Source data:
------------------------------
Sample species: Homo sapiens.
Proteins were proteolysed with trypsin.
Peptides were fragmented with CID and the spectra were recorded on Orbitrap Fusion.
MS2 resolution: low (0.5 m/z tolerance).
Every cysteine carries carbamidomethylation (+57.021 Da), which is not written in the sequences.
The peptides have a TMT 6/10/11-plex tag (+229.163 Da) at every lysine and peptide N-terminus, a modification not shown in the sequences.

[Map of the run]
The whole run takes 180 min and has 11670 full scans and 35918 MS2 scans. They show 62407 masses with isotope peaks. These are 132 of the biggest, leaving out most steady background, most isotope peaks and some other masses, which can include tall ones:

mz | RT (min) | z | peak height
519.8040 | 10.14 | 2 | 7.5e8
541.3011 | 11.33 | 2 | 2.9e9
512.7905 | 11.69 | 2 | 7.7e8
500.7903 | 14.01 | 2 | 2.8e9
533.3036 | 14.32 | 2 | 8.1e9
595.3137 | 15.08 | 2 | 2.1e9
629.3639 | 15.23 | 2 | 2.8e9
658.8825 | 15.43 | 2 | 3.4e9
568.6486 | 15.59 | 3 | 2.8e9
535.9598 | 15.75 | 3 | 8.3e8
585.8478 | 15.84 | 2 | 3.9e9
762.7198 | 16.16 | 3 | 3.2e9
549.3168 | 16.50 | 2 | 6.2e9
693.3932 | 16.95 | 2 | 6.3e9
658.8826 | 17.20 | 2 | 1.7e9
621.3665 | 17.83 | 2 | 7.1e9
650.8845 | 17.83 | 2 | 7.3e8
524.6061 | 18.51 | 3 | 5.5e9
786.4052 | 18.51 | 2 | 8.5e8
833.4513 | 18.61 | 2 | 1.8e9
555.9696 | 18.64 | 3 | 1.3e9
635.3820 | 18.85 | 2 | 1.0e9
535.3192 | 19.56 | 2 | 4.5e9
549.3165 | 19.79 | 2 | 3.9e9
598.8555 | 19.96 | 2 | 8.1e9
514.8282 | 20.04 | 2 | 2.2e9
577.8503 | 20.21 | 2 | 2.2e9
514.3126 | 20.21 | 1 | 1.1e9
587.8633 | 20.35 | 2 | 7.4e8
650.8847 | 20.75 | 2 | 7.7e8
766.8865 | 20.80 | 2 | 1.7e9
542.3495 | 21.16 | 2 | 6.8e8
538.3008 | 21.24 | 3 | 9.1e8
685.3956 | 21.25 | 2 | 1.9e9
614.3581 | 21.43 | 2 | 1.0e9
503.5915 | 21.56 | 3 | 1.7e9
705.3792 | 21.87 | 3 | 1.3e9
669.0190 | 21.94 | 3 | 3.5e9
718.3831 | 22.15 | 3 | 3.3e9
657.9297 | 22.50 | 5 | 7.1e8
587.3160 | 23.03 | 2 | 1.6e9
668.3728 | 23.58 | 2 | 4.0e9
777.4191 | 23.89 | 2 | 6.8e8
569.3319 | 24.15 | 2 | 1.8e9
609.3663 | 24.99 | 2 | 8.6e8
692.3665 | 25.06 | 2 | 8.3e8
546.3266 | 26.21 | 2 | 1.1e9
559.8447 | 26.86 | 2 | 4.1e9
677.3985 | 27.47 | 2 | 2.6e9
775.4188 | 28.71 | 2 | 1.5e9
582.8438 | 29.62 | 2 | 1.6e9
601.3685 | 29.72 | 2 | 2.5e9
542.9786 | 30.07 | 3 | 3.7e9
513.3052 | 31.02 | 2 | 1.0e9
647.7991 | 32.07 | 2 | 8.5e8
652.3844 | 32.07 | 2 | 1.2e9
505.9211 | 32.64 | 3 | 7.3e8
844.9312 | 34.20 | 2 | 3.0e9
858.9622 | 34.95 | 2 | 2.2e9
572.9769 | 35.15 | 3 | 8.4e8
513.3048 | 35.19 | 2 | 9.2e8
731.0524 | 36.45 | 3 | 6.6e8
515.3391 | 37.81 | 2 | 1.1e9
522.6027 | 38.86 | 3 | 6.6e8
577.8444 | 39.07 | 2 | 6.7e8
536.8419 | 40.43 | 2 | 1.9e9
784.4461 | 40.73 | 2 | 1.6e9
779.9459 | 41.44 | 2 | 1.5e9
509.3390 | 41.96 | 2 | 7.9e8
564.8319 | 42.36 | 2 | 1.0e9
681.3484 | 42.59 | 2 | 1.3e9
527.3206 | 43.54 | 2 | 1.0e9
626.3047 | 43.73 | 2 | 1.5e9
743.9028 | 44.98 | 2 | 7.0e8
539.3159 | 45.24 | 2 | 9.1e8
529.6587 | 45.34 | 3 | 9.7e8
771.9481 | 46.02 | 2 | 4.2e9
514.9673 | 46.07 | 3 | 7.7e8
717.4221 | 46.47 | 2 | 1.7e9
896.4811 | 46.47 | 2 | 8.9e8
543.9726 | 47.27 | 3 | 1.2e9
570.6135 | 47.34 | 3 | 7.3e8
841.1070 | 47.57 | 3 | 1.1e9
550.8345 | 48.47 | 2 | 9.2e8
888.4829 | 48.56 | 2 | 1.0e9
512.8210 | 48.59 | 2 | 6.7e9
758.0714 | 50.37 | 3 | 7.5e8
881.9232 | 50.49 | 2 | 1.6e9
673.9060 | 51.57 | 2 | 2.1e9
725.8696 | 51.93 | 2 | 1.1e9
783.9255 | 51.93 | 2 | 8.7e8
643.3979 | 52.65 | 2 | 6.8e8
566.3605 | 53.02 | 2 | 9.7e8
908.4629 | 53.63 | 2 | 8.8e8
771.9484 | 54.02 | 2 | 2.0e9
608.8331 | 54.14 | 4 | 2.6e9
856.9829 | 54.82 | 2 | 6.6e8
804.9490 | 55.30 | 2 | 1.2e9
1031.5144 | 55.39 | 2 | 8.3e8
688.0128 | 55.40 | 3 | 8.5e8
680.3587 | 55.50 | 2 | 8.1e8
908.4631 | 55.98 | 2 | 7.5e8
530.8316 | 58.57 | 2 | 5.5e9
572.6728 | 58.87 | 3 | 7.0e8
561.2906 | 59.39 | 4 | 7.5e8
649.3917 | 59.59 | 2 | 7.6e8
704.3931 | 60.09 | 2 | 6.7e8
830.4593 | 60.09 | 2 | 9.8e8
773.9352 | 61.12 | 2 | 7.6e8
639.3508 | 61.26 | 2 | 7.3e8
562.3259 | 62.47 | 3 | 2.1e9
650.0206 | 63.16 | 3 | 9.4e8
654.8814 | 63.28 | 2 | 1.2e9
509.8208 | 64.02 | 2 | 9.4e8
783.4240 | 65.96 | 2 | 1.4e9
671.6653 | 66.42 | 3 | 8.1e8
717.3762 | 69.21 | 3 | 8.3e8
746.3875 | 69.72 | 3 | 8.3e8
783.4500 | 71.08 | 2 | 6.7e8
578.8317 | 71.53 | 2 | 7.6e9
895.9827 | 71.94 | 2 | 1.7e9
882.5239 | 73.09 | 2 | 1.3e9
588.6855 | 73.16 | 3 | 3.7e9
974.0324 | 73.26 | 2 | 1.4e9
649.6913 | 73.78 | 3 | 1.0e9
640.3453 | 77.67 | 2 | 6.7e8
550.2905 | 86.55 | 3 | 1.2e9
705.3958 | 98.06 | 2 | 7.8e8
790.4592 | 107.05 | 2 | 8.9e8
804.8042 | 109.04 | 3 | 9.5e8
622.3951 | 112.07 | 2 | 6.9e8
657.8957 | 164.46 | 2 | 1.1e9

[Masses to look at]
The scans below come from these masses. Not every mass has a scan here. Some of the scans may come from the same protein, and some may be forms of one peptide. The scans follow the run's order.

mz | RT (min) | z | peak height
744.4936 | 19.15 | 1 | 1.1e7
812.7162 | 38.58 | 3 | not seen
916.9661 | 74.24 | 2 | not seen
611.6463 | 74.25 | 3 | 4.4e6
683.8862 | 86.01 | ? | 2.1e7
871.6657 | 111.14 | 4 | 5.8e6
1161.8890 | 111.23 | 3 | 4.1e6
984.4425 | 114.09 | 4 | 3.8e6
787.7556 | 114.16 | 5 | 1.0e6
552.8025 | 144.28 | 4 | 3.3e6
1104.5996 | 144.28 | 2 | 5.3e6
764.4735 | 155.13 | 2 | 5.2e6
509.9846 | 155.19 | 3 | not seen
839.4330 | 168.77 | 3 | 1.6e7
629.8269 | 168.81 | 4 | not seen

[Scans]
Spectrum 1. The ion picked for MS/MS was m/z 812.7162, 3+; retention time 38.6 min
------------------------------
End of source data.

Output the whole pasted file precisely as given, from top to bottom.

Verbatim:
Sample species: Homo sapiens.
Proteins were proteolysed with trypsin.
Peptides were fragmented with CID and the spectra were recorded on Orbitrap Fusion.
MS2 resolution: low (0.5 m/z tolerance).
Every cysteine carries carbamidomethylation (+57.021 Da), which is not written in the sequences.
The peptides have a TMT 6/10/11-plex tag (+229.163 Da) at every lysine and peptide N-terminus, a modification not shown in the sequences.

[Map of the run]
The whole run takes 180 min and has 11670 full scans and 35918 MS2 scans. They show 62407 masses with isotope peaks. These are 132 of the biggest, leaving out most steady background, most isotope peaks and some other masses, which can include tall ones:

mz | RT (min) | z | peak height
519.8040 | 10.14 | 2 | 7.5e8
541.3011 | 11.33 | 2 | 2.9e9
512.7905 | 11.69 | 2 | 7.7e8
500.7903 | 14.01 | 2 | 2.8e9
533.3036 | 14.32 | 2 | 8.1e9
595.3137 | 15.08 | 2 | 2.1e9
629.3639 | 15.23 | 2 | 2.8e9
658.8825 | 15.43 | 2 | 3.4e9
568.6486 | 15.59 | 3 | 2.8e9
535.9598 | 15.75 | 3 | 8.3e8
585.8478 | 15.84 | 2 | 3.9e9
762.7198 | 16.16 | 3 | 3.2e9
549.3168 | 16.50 | 2 | 6.2e9
693.3932 | 16.95 | 2 | 6.3e9
658.8826 | 17.20 | 2 | 1.7e9
621.3665 | 17.83 | 2 | 7.1e9
650.8845 | 17.83 | 2 | 7.3e8
524.6061 | 18.51 | 3 | 5.5e9
786.4052 | 18.51 | 2 | 8.5e8
833.4513 | 18.61 | 2 | 1.8e9
555.9696 | 18.64 | 3 | 1.3e9
635.3820 | 18.85 | 2 | 1.0e9
535.3192 | 19.56 | 2 | 4.5e9
549.3165 | 19.79 | 2 | 3.9e9
598.8555 | 19.96 | 2 | 8.1e9
514.8282 | 20.04 | 2 | 2.2e9
577.8503 | 20.21 | 2 | 2.2e9
514.3126 | 20.21 | 1 | 1.1e9
587.8633 | 20.35 | 2 | 7.4e8
650.8847 | 20.75 | 2 | 7.7e8
766.8865 | 20.80 | 2 | 1.7e9
542.3495 | 21.16 | 2 | 6.8e8
538.3008 | 21.24 | 3 | 9.1e8
685.3956 | 21.25 | 2 | 1.9e9
614.3581 | 21.43 | 2 | 1.0e9
503.5915 | 21.56 | 3 | 1.7e9
705.3792 | 21.87 | 3 | 1.3e9
669.0190 | 21.94 | 3 | 3.5e9
718.3831 | 22.15 | 3 | 3.3e9
657.9297 | 22.50 | 5 | 7.1e8
587.3160 | 23.03 | 2 | 1.6e9
668.3728 | 23.58 | 2 | 4.0e9
777.4191 | 23.89 | 2 | 6.8e8
569.3319 | 24.15 | 2 | 1.8e9
609.3663 | 24.99 | 2 | 8.6e8
692.3665 | 25.06 | 2 | 8.3e8
546.3266 | 26.21 | 2 | 1.1e9
559.8447 | 26.86 | 2 | 4.1e9
677.3985 | 27.47 | 2 | 2.6e9
775.4188 | 28.71 | 2 | 1.5e9
582.8438 | 29.62 | 2 | 1.6e9
601.3685 | 29.72 | 2 | 2.5e9
542.9786 | 30.07 | 3 | 3.7e9
513.3052 | 31.02 | 2 | 1.0e9
647.7991 | 32.07 | 2 | 8.5e8
652.3844 | 32.07 | 2 | 1.2e9
505.9211 | 32.64 | 3 | 7.3e8
844.9312 | 34.20 | 2 | 3.0e9
858.9622 | 34.95 | 2 | 2.2e9
572.9769 | 35.15 | 3 | 8.4e8
513.3048 | 35.19 | 2 | 9.2e8
731.0524 | 36.45 | 3 | 6.6e8
515.3391 | 37.81 | 2 | 1.1e9
522.6027 | 38.86 | 3 | 6.6e8
577.8444 | 39.07 | 2 | 6.7e8
536.8419 | 40.43 | 2 | 1.9e9
784.4461 | 40.73 | 2 | 1.6e9
779.9459 | 41.44 | 2 | 1.5e9
509.3390 | 41.96 | 2 | 7.9e8
564.8319 | 42.36 | 2 | 1.0e9
681.3484 | 42.59 | 2 | 1.3e9
527.3206 | 43.54 | 2 | 1.0e9
626.3047 | 43.73 | 2 | 1.5e9
743.9028 | 44.98 | 2 | 7.0e8
539.3159 | 45.24 | 2 | 9.1e8
529.6587 | 45.34 | 3 | 9.7e8
771.9481 | 46.02 | 2 | 4.2e9
514.9673 | 46.07 | 3 | 7.7e8
717.4221 | 46.47 | 2 | 1.7e9
896.4811 | 46.47 | 2 | 8.9e8
543.9726 | 47.27 | 3 | 1.2e9
570.6135 | 47.34 | 3 | 7.3e8
841.1070 | 47.57 | 3 | 1.1e9
550.8345 | 48.47 | 2 | 9.2e8
888.4829 | 48.56 | 2 | 1.0e9
512.8210 | 48.59 | 2 | 6.7e9
758.0714 | 50.37 | 3 | 7.5e8
881.9232 | 50.49 | 2 | 1.6e9
673.9060 | 51.57 | 2 | 2.1e9
725.8696 | 51.93 | 2 | 1.1e9
783.9255 | 51.93 | 2 | 8.7e8
643.3979 | 52.65 | 2 | 6.8e8
566.3605 | 53.02 | 2 | 9.7e8
908.4629 | 53.63 | 2 | 8.8e8
771.9484 | 54.02 | 2 | 2.0e9
608.8331 | 54.14 | 4 | 2.6e9
856.9829 | 54.82 | 2 | 6.6e8
804.9490 | 55.30 | 2 | 1.2e9
1031.5144 | 55.39 | 2 | 8.3e8
688.0128 | 55.40 | 3 | 8.5e8
680.3587 | 55.50 | 2 | 8.1e8
908.4631 | 55.98 | 2 | 7.5e8
530.8316 | 58.57 | 2 | 5.5e9
572.6728 | 58.87 | 3 | 7.0e8
561.2906 | 59.39 | 4 | 7.5e8
649.3917 | 59.59 | 2 | 7.6e8
704.3931 | 60.09 | 2 | 6.7e8
830.4593 | 60.09 | 2 | 9.8e8
773.9352 | 61.12 | 2 | 7.6e8
639.3508 | 61.26 | 2 | 7.3e8
562.3259 | 62.47 | 3 | 2.1e9
650.0206 | 63.16 | 3 | 9.4e8
654.8814 | 63.28 | 2 | 1.2e9
509.8208 | 64.02 | 2 | 9.4e8
783.4240 | 65.96 | 2 | 1.4e9
671.6653 | 66.42 | 3 | 8.1e8
717.3762 | 69.21 | 3 | 8.3e8
746.3875 | 69.72 | 3 | 8.3e8
783.4500 | 71.08 | 2 | 6.7e8
578.8317 | 71.53 | 2 | 7.6e9
895.9827 | 71.94 | 2 | 1.7e9
882.5239 | 73.09 | 2 | 1.3e9
588.6855 | 73.16 | 3 | 3.7e9
974.0324 | 73.26 | 2 | 1.4e9
649.6913 | 73.78 | 3 | 1.0e9
640.3453 | 77.67 | 2 | 6.7e8
550.2905 | 86.55 | 3 | 1.2e9
705.3958 | 98.06 | 2 | 7.8e8
790.4592 | 107.05 | 2 | 8.9e8
804.8042 | 109.04 | 3 | 9.5e8
622.3951 | 112.07 | 2 | 6.9e8
657.8957 | 164.46 | 2 | 1.1e9

[Masses to look at]
The scans below come from these masses. Not every mass has a scan here. Some of the scans may come from the same protein, and some may be forms of one peptide. The scans follow the run's order.

mz | RT (min) | z | peak height
744.4936 | 19.15 | 1 | 1.1e7
812.7162 | 38.58 | 3 | not seen
916.9661 | 74.24 | 2 | not seen
611.6463 | 74.25 | 3 | 4.4e6
683.8862 | 86.01 | ? | 2.1e7
871.6657 | 111.14 | 4 | 5.8e6
1161.8890 | 111.23 | 3 | 4.1e6
984.4425 | 114.09 | 4 | 3.8e6
787.7556 | 114.16 | 5 | 1.0e6
552.8025 | 144.28 | 4 | 3.3e6
1104.5996 | 144.28 | 2 | 5.3e6
764.4735 | 155.13 | 2 | 5.2e6
509.9846 | 155.19 | 3 | not seen
839.4330 | 168.77 | 3 | 1.6e7
629.8269 | 168.81 | 4 | not seen

[Scans]
Spectrum 1. The ion picked for MS/MS was m/z 812.7162, 3+; retention time 38.6 min